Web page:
Merry Christmas! Or, bah humbug! Film journalist Ben Travis and animation academic Sam Summers are here with a little festive bonus episode – putting a pause in the regular schedule to talk 1983's theatrically-released short Mickey's Christmas Carol. In this mini-episode, the duo explore how Dickens got Disneyfied in a brief but essentially faithful retelling of the ghostly Christmas fable – this time starring Scrooge McDuck, Goofy, Mickey Mouse (obviously), and a host of familiar faces from films past. As well as digging into all the cameos, we find out Sam's Scroogiest habit, learn the history of Duck Tales, and meet everyone's favourite animator / Commie canine, Karl Barx. PLUS! There's 10 minutes of Encanto chat in there too – with the latest Walt Disney Animation Studios film hitting Disney+ on Christmas Eve. God bless us, every one! Next up: The Fox And The Hound Disniversity is brought to you by Ben Travis (@benstravis) and Sam Summers (@samsummers0), with art by Olly Gibbs and music by Nafets. Follow us on Twitter and Instagram at @disniversity. This podcast is not affiliated with Disney. — Welcome to Disniversity, the podcast crash course through the history of Disney's animated classics, with film journalist Ben Travis and animation academic Dr. Sam Summers. Each week, we'll be moving forward in time through the legendary Walt Disney Animation Studios catalogue, watching every feature film in chronological order – from Snow White to Encanto. Watch along with us, and listen as we explore each film's historical context, advances in animation and lasting legacy, and talk about how they stand up today.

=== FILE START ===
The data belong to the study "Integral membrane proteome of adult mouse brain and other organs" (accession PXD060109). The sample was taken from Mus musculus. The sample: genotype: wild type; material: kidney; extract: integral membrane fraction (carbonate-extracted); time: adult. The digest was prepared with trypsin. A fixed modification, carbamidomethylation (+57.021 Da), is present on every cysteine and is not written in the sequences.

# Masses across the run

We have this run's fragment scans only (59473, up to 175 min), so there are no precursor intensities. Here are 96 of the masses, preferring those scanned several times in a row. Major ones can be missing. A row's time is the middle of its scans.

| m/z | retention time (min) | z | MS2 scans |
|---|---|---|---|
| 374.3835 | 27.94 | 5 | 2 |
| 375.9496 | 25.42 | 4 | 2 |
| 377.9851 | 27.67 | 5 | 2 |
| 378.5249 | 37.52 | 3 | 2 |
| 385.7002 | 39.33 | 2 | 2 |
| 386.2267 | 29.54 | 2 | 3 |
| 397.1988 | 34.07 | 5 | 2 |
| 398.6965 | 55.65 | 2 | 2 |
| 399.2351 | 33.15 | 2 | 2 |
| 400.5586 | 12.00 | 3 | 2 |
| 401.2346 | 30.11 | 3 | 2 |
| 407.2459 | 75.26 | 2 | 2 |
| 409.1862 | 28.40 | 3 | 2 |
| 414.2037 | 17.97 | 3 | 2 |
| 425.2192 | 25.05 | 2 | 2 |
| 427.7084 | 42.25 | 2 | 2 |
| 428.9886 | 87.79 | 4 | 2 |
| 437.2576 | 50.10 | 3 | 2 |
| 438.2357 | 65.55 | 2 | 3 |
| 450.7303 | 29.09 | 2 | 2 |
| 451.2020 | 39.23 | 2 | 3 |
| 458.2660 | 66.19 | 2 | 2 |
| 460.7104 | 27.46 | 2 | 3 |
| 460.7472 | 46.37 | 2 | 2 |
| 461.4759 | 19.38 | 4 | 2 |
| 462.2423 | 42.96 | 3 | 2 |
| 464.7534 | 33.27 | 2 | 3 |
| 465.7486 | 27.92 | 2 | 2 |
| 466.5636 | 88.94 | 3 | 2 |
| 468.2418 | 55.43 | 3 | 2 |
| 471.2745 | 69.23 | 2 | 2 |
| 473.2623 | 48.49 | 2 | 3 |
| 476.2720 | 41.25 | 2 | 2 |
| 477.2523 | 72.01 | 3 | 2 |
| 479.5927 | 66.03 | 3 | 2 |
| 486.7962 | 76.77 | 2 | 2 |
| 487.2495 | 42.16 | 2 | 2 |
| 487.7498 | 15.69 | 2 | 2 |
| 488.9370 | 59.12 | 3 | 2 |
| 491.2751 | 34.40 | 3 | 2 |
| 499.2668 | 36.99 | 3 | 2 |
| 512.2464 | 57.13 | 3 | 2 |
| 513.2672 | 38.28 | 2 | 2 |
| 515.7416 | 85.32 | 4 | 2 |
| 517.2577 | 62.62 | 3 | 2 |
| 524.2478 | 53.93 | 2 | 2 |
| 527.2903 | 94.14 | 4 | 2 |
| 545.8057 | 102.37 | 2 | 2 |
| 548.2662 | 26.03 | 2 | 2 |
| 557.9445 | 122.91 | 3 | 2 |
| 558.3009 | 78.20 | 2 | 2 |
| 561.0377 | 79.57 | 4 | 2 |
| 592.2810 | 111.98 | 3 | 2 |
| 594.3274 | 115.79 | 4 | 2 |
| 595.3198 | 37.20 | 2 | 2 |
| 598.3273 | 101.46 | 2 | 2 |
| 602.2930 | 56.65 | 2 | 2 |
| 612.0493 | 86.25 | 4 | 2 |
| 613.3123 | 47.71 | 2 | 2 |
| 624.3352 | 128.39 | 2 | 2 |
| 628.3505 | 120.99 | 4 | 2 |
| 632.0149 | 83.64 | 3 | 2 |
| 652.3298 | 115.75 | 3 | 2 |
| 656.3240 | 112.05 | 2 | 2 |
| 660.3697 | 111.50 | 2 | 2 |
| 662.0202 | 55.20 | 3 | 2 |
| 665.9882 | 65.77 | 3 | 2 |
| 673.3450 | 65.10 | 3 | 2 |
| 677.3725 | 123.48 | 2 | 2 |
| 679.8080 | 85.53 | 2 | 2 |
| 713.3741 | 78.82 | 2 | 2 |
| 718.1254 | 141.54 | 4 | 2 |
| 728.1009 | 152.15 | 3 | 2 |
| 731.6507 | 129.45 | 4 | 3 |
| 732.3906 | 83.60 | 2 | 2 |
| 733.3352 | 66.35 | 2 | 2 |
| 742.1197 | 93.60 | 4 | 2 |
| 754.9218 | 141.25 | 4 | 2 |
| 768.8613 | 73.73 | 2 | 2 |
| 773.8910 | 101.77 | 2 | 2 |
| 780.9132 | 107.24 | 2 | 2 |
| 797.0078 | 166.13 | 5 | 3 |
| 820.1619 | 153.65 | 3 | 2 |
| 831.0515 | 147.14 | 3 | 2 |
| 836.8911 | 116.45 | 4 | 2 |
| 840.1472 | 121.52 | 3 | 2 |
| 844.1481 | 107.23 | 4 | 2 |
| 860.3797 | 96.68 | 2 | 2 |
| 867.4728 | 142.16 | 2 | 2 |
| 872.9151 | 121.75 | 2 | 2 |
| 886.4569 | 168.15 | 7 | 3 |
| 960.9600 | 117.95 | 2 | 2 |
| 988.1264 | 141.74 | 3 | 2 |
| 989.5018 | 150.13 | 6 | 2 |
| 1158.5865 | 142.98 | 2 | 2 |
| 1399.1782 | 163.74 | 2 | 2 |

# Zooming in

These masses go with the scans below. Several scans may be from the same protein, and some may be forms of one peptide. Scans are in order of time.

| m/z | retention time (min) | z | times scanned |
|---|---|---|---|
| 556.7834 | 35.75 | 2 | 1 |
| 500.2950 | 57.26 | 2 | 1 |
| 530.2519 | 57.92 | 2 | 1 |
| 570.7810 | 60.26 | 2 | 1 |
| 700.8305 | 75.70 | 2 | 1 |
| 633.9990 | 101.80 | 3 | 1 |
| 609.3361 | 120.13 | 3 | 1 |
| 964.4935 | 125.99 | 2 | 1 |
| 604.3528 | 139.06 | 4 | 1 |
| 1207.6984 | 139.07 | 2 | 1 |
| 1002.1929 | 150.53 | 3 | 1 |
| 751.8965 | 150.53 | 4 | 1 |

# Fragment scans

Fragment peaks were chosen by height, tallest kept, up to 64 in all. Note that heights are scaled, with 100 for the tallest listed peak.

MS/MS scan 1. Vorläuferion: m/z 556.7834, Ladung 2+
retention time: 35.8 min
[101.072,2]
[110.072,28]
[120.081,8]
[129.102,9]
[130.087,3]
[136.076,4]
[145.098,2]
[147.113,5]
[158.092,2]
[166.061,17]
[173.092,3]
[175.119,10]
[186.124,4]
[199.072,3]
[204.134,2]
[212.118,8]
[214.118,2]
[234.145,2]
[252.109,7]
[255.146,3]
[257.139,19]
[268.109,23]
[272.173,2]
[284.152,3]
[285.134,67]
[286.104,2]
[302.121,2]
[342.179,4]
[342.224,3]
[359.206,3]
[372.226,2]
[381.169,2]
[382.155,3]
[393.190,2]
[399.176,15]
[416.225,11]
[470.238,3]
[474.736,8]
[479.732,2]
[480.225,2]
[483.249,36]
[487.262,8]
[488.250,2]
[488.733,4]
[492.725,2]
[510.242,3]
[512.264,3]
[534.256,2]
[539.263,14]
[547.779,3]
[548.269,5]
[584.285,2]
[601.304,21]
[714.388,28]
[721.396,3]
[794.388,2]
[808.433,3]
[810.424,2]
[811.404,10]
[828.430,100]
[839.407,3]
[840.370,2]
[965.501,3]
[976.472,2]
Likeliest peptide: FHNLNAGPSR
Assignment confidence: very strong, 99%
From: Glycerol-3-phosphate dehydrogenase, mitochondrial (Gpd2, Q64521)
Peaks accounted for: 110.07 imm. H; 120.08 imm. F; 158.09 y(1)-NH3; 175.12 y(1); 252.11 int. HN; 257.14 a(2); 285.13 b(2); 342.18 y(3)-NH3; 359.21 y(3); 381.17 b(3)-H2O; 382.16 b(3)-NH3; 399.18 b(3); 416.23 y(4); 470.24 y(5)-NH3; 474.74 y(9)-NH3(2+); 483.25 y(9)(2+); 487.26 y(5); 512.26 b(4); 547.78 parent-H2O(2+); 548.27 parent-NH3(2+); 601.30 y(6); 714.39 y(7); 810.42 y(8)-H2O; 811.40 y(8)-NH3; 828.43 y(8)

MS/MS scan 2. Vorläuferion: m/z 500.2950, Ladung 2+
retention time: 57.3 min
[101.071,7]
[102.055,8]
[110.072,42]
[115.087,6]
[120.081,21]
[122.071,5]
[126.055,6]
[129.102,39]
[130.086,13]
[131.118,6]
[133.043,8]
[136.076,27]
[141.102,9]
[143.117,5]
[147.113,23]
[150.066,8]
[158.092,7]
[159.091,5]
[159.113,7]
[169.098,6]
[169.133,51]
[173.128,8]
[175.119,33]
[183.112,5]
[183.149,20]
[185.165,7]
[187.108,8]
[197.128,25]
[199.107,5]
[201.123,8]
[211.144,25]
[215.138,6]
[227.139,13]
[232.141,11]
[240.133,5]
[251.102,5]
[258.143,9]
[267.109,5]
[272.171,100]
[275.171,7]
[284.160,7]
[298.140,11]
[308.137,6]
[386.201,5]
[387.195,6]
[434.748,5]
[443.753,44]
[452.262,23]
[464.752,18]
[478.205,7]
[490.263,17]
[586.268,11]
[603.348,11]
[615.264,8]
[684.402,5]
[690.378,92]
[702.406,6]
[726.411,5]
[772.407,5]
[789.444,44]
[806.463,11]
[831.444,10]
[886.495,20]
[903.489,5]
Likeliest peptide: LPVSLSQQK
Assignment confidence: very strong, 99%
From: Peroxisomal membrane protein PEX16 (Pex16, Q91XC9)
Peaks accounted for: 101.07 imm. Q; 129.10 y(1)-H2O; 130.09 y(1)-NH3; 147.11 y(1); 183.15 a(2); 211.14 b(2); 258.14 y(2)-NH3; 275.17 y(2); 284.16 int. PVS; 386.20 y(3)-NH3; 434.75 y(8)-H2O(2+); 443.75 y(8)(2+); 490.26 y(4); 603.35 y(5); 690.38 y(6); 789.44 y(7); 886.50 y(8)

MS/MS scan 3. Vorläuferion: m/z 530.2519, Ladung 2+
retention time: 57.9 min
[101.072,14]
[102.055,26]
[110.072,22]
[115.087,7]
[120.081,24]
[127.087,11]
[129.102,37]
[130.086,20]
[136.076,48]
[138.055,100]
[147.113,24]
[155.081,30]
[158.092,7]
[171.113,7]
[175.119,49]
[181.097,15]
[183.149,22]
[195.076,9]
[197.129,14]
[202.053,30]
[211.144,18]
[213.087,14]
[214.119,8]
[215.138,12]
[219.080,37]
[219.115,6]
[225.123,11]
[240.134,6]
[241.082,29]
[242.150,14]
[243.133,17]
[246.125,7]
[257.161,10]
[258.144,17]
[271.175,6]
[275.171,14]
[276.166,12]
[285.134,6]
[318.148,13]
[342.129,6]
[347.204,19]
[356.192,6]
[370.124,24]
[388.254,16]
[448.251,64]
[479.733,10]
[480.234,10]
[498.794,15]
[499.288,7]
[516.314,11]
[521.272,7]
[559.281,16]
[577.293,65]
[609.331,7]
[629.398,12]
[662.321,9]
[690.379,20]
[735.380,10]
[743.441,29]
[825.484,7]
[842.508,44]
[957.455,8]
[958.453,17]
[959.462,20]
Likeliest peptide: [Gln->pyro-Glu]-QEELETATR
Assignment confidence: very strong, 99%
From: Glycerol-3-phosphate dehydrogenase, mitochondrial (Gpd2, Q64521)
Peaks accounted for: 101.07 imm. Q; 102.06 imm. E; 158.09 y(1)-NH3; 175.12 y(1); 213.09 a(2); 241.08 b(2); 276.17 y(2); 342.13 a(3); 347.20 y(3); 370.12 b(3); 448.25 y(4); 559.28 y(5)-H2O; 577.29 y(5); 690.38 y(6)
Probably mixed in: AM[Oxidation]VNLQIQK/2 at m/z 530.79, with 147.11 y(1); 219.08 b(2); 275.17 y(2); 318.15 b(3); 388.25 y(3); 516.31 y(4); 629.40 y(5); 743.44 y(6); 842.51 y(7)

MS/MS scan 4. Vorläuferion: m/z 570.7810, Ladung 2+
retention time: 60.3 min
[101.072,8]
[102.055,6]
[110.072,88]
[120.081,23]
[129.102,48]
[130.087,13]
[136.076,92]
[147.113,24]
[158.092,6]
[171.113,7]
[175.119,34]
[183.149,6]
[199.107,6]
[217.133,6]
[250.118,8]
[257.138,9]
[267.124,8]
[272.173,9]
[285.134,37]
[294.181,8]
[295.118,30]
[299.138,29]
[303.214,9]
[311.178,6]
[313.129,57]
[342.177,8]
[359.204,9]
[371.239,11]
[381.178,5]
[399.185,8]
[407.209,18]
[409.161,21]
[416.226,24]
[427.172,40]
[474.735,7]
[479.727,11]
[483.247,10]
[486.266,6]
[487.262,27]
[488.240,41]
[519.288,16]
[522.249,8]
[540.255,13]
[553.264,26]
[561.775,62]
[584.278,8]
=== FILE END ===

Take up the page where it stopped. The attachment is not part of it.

Important Holiday Changes at Walt Disney WorldWalt Disney World has made some temporary adjustments "to help provide a great experience for our Guests." From December 19 to January 3, 2022 Disney World resort guests will get Extra Park Time! The early theme park entry benefit for Disney Resort hotel Guests and Guests of other select hotels will be extended from 30 minutes to 60 minutes.Plus, more attractions will be included in Disney Genie+ service and will not be included as an individual Lightning Lane entrance purchase option. Attractions that are now part of Lightning Lane include: Magic Kingdom Park: Space Mountain EPCOT: Frozen Ever After Disney's Hollywood Studios: Mickey & Minnie's Runaway Railway Disney's Animal Kingdom Park: Expedition Everest – Legend of the Forbidden Mountain From the Enchanting Extras Collection - Tours are Coming Back to Walt Disney WorldDisney's Keys to the Kingdom This five-hour walking tour Explores the history of Magic Kingdom Park, including backstage access to the hidden “Utilidor” service tunnels. You'll also learn hidden secrets of classic attractions and lunch is included. You must be 16 or older for this tour.Caring for Giants At Disney's Animal Kingdom Park this one-hour tour offers an unforgettable experience to meet some of the park's largest inhabitants. Your guide will provide insights into the inner workings of the African elephant herd including a look a the day-to-day care for these amazing animals. You'll see these gentle giants from a private, backstage viewing area and learn how Disney's conservation efforts help to preserve wild elephant populations around the world. Wild Africa Trek One of our favorites, Wild Africa Trek combines action, adventure and education into a three-hour safari adventure at Disney's Animal Kingdom Park. Cross a swinging rope bridge near crocodiles and view giraffes, rhinos, hippos and more on foot and in a safari vehicle. The guides are excellent and will share insights about all the animals you see plus details about the park. Recommended. Up Close with RhinosWant to get even closer to nature? This one-hour tour takes you backstage to the second largest land animal in ways few people can. You'll meet the white rhinos at Disney's Animal Kingdom Park and get insights into their behavior and biology and more.Savor the Savanna This one's a little different. It explores the sights, sounds and tastes of Africa on Disney's Animal Kingdom Park's Savor the Savanna tour. Get samplings of African-inspired cuisine, paired with a selection of regional beer and wine offerings from a great spot overlooking the Harambe Wildlife Reserve. Your private guide will share stories about the unique residents who inhabit the reserve and the special animal care provided at the park. Advance bookings are highly recommended for all tours and valid theme park admission and reservations.In addition, Disney has let it slip that the Starlight Safari at Disney's Animal Kingdom Lodge may be next, so watch out for news on that one. Disney Cruise Line Selects Port Everglades as Second Year-round Home Port in FloridaThe Broward County Commission and Disney Cruise Line announced a new agreement naming Port Everglades as Disney's second year-round homeport in Florida. This is a 15-year partnership that provides for one ship to be homeported in Port Everglades year-round starting fall 2023, joined by a second, seasonal ship in 2025.Adding Port Everglades as a second homeport gives Disney a dedicated terminal in a market with direct highway access and the Fort Lauderdale-Hollywood International Airport (FLL). Disney's original homeport is Port Canaveral, located in Central Florida. Epcot Flower and Garden FestivalSpring is already in the air at Walt Disney World as the horticulture team is busy creating topiaries, hanging baskets, flower towers and more in preparation for the 2022 EPCOT International Flower & Garden Festival. The 2022 edition will run March 2 through July 4. That's 125 days of festival cuisine, gardens, topiaries and entertainment.The 2022 edition will feature a new Goofy topiary and a 50th-themed birthday cake. Other favorite Disney Character topiaries will include Snow White and the Seven Dwarfs at the Germany pavilion or Lumiere and Cogsworth welcoming you to the expanded France pavilion.As always, gardeners can enjoy thousands of blooms forming colorful, living panoramas all around and for foodies, fresh flavors are on the menu at the festival's 18 Outdoor Kitchens plus other food and beverage locations around EPCOT.The Garden Rocks Concert Series will return in 2022 at the America Gardens Theatre. This list of which musicians will be playing has yet to be released.To visit the EPCOT International Flower & Garden Festival you'll need valid admission and a park reservation for EPCOT on the same date. New Shops and Photo Opps at Downtown DisneyPelé SoccerSoccer fans will enjoy the stadium-themed store with a wide assortment of soccer gear from renowned global sports brands at this specialty shop named after Pelé, the legendary Brazilian superstar and one of the greatest soccer players of all time. Watch for official club and national team jerseys from around the world, sports apparel, cleats, balls and more for the whole family. Jerseys can be customized with a name and number.Post 21Located on the east end of the district, Post 21 is new kiosk from an inspiring mother-daughter team from Los Angeles who have curated modern unique merchandise from Black-owned businesses. Boba Fett's Throne (photo opp) Take a photo sitting on a replica of the throne featured in the Disney+ Original Series, “The Book of Boba Fett.” For a limited time, located outside of the entrance at the Star Wars Trading Post, Lovepop (Coming Soon) Opening soon, Lovepop is the place to find eye-catching 3D pop-up cards, stationery and gifts. Lovepop has more than 400 designs so something for every occasion. And yes, Lovepop carries a collection of Disney cards and gifts.Bonus News!Disneyland is turning Mickey's ToonTown house into a private party location. This very unique and limited-time experience runs from January 19 through March 6 (before the land closes for refurbishment). Bookings can be made at disneyland.com/celebratemickeystoontownThank You for Listening to the Disney Travel PodcastThank you very much for listening to this episode, Amelia and I hope that you enjoyed it. If you did, we would be very grateful if you could rate, review and subscribe to the show on Apple Podcasts/iTunes (or on whichever app you choose to listen). A brief review about what you liked most about an episode truly helps to keep the show going by exposing it to new listeners. We look forward to continue producing new episodes each week.Sharing the podcast with your friends and on social media is also extremely helpful and very much appreciated.Shop 1923 Main StreetFeel free to visit our 1923 Main Street® Disney merchandise shop where we have hundreds of unique and original Disney-inspired t-shirts, leggings, clothing, mugs, phone cases and much more. You'll find everything from 1923 Main Street logo merchandise to custom created authentic Disney-inspired originals, including lots of great patterns for leggings and other items.Contact 1923 Main StreetThank you for listening to the Daddy Daughter Disney Travel Podcast at 1923MainStreet.com. As always, we love to get feedback and questions from our listeners and to hear your suggestions and ideas for future episodes.Please be sure to follow along on Twitter, Instagram, Pinterest and Facebook.Thank you for listening and have a magical day!Mike Belobradic and Amelia Belobradic--Media provided by Jamendo